Cancellation of the B-1 bomber program dashed hopes yesterday in corporate boardrooms from Long Island to Los Angeles, and threatened to put thousands of people, who had been designing everything from wings to wheels for the supersonic transport, out of work.
But many of the companies which had been planning on a share of the $100 billion-plus program including Rockwell International, which as main contractor has the most invested in the plane - said termination would have little effect on earnings this year.
The big loss for Rockwell and dozens of other contractors will be in terms of what might have been. "The company will lose the long-term potential production would have offered us," a Rockwell spokesman said.
Trading in Rockwell stock was suspended for four hours yesterday after President Carter's announcement. The stock price had risen slightly early in the day, refelcting speculation in the morning papers the project would be approved.
When trading resumed, the price had dropped $4.75 to $32, but that was the low for the day. The stock closed at 32 3/8. Market analysts predicted the stock had slipped as much as it would in response to the B-1 decision, and predicted termination of the project may even prove to be a positive factor for Rockwell in the long run.
"It's certainly not a disaster for Rockwell," said John Simon, an aeronauties industry financial expert with the Los Angeles-based brokerage firm Crowell, Wheedon & Co. "Maybe now the company management will stop all the politicking and put some of its top people back to work building up other divisions, such as Admiral."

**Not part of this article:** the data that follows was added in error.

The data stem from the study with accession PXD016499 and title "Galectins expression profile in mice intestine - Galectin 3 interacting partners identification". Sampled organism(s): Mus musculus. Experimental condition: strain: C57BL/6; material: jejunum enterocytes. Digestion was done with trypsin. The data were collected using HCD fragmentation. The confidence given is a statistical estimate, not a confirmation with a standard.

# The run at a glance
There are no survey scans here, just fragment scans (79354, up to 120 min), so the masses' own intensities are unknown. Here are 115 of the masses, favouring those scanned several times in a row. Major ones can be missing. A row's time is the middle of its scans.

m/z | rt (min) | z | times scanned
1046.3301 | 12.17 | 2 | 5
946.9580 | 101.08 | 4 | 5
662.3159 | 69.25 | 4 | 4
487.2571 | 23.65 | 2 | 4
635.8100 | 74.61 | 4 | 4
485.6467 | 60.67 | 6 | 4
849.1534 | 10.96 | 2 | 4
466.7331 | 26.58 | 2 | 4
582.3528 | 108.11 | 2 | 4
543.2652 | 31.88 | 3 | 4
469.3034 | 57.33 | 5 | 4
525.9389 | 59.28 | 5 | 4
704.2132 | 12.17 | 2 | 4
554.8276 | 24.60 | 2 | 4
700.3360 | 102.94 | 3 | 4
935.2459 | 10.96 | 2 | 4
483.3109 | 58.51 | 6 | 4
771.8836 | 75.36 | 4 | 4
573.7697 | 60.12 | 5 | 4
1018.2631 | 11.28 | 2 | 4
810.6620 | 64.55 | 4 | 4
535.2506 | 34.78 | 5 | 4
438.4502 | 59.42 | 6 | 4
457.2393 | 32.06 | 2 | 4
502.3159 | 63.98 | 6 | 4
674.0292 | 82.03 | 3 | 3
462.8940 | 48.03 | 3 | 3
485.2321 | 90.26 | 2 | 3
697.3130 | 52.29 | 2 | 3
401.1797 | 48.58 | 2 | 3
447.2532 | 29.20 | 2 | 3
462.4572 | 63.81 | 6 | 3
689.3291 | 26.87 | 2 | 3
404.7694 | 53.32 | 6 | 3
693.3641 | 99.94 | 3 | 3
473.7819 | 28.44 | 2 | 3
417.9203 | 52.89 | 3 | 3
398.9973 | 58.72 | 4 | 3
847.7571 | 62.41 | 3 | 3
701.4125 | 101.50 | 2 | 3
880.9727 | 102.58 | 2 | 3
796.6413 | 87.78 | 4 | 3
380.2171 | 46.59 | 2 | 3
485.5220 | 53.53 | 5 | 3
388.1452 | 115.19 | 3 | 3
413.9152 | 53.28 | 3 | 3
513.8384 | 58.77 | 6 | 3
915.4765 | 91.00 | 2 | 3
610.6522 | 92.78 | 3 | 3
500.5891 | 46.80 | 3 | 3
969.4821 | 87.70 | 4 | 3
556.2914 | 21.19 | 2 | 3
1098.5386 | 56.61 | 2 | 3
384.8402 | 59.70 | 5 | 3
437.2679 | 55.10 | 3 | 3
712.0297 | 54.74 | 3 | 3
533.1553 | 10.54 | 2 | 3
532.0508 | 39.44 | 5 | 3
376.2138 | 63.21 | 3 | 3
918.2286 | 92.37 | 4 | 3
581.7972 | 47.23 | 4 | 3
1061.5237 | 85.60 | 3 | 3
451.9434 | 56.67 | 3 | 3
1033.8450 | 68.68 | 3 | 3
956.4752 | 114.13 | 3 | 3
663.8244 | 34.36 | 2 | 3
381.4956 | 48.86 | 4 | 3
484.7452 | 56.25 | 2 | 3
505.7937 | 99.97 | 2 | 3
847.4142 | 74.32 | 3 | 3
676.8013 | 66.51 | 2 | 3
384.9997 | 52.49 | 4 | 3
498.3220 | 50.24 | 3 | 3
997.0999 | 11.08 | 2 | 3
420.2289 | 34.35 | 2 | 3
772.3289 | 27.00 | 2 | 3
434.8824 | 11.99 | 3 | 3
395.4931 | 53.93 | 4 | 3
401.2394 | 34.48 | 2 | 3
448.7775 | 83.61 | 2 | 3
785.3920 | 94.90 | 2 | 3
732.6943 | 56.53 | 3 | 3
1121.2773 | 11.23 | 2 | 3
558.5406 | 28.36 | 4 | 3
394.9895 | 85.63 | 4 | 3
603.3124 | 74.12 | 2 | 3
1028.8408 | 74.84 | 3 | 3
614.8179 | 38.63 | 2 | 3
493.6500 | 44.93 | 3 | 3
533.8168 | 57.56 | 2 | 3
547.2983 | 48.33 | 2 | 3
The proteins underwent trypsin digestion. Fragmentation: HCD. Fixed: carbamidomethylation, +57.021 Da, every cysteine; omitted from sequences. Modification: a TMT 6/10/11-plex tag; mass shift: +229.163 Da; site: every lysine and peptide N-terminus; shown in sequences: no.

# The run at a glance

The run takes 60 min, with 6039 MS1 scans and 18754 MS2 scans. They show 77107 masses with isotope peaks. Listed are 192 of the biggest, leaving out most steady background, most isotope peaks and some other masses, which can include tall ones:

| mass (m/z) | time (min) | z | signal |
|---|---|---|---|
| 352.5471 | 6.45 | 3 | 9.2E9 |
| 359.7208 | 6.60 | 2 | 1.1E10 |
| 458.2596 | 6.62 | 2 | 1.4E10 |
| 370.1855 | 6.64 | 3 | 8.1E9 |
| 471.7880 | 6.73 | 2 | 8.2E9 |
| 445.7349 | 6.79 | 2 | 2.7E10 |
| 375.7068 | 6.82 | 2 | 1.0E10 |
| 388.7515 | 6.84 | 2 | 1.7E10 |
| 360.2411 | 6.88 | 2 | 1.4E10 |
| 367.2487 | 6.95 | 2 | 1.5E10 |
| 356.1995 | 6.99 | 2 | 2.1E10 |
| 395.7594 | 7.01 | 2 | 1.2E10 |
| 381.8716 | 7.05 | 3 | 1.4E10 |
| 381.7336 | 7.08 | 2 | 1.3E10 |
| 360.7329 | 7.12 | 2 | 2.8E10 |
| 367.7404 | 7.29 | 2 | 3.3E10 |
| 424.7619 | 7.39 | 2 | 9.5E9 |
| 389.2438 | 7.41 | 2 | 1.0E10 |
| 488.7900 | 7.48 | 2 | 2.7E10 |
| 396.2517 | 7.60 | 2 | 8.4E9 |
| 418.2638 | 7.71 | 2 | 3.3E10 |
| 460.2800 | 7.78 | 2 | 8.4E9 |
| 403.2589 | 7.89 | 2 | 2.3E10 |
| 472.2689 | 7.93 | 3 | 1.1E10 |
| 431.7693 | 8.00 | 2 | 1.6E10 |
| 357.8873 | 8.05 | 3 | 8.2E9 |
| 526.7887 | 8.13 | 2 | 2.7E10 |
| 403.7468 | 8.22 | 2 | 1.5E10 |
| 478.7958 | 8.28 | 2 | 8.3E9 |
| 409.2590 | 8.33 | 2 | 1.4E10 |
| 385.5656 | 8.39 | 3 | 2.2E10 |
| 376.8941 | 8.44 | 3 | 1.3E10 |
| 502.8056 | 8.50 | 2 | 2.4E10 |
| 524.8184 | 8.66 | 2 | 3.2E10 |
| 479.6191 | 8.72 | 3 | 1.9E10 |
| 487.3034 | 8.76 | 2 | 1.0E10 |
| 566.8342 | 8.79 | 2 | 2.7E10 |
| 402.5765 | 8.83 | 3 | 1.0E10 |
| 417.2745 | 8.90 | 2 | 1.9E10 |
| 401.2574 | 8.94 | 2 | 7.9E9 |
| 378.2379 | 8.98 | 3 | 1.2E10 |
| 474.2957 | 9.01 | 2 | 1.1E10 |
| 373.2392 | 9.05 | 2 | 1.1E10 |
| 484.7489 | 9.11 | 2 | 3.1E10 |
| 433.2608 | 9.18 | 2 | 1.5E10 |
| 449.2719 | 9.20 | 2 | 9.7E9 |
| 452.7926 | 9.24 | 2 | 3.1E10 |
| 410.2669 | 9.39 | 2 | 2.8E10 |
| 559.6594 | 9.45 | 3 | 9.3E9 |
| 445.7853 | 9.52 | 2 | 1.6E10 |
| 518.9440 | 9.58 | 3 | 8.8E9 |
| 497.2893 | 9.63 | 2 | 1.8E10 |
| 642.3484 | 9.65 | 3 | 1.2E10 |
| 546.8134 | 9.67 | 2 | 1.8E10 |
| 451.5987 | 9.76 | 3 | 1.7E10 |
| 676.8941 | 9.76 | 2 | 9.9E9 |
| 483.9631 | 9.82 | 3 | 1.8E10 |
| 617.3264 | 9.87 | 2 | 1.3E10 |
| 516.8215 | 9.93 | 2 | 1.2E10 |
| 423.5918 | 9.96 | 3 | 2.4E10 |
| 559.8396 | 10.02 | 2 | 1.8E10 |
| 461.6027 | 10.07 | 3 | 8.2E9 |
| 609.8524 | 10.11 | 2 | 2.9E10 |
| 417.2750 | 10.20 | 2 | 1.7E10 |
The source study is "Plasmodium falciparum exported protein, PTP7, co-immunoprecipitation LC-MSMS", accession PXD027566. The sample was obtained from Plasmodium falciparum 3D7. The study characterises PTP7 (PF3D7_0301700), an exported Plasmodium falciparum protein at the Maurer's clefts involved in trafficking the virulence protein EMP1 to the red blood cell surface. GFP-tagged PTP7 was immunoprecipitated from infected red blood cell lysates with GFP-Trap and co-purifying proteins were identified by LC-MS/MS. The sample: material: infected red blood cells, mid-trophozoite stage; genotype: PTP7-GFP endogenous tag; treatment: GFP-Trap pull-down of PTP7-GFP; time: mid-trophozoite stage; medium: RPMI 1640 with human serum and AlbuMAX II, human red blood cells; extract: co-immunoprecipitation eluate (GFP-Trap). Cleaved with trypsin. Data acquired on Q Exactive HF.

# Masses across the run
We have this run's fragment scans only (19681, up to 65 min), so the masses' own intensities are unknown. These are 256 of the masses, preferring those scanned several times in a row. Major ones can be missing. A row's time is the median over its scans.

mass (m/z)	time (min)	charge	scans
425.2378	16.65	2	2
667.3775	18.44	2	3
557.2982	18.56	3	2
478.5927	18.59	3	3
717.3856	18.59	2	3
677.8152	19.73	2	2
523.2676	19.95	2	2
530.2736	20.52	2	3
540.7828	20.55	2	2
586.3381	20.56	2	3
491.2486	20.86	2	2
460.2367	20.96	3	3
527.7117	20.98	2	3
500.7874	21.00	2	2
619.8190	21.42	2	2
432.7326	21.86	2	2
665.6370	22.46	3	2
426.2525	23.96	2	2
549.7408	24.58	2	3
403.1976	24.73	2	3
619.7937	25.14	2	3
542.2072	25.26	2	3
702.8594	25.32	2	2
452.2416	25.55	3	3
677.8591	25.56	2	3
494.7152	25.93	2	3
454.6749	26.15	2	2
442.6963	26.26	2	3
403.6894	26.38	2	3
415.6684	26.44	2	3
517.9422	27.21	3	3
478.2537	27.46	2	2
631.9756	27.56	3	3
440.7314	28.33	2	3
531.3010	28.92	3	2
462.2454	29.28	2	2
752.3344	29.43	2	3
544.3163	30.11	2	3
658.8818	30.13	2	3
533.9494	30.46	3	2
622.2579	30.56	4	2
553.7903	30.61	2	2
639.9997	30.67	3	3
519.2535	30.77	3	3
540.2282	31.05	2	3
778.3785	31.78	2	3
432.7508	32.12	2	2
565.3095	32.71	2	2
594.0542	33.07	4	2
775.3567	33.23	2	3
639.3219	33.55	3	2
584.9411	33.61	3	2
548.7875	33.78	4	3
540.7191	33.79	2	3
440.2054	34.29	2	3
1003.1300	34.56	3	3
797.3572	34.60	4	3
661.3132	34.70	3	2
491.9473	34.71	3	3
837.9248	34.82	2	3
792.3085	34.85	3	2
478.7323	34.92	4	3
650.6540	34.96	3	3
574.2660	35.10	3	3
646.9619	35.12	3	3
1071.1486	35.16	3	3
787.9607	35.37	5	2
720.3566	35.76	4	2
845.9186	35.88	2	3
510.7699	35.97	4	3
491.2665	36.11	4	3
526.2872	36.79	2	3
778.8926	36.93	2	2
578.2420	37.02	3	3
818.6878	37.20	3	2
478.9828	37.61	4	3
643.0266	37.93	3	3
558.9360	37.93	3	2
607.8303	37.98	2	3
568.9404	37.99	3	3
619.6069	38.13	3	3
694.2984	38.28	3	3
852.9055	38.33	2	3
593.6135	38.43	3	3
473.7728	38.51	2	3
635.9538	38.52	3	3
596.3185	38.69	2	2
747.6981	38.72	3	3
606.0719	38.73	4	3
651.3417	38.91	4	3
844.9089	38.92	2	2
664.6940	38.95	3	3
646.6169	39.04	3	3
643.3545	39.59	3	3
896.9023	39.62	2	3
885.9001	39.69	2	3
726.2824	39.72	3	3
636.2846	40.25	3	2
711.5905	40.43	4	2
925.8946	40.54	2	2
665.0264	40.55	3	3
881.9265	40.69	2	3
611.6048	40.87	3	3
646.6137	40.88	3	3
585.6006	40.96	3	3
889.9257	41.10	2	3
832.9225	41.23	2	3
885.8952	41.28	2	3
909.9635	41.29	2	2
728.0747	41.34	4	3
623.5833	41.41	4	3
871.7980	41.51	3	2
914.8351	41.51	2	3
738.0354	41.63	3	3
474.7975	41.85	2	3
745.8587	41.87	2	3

Rockwell had 16,000 persons working on the B-1 project, including designers and engineers at a plant in El Segundo, Calif., machinists at an assembly plant in Palmdale, and avionics experts at Edwards Air Force Base where three prototype aircraft built by the company have been undergoing tests. Since 1970, when Rockwell won the B-1 contract, more than $2.8 billion has been spent on the program.
A spokesman for the company said 10,000 persons will have to be laid off as a result of the cancellation, about 8,000 of whom are in the Los Angeles area. The entire corporation has about 115,000 employees.
Nationwide, more than 30,000 will be directly affected by Carter's decision, facing either transfers to other projects or layoff slips. A spokesman for the General Electric Co., developer of the engine for the B-1 bomber, said employment at all aircraft engine facilities will be affected to some degree, with the principal impact coming at the Evendale, Ohio, plant near Cincinnati.
Because full-scale production had not begun, the immediate effect will be small. "However, employment in the early 1980s, when peak engine production was planned, could be severely affected unless other engine programs are acquired to replace this cancellation," the GE spokesman said.
The Boeing Co., an associate contractor responsible for developing the B-1's offensive aviation electronic equipment (navigation and radar systems, weapons, etc.), had 400 employees working on the project, all of whom, according to a spokesman, will be transferred to commercial projects such as 727 and 747 airplane production and to the cruise missile project.
Other firms affected by Carter's decision to scrap are:
Cutler-Hammer, which would make the plane's defensive systems; Good-year Tire and Rubber, which would have provided the wheels; Goodrich, which would have produced the tires; Bendix Corp. which would have manufactured the controls; Sperry-Rand Corp., which was developing the flight control computer and display terminals.
Also, LTV, which would have supplied the aft fuselage; Sundstrand Corp., which would have provided the constant speed drive systems; United Technologies, which would have manfactured the air conditioning and pressurization systems; Menasco Corp., which would have made the nose landing gear: Cleveland Pneumatic Tool Co., which would have made the main landing gears; Texas Instruments, which would have provided the radar system that would have enabled the plane to fly at extremely low altitudes: Avco Corp., which would have made wing parts; Collins Radio, a subsidiary of Rockwell International, which would have built the tape recorders and radios for the aircraft.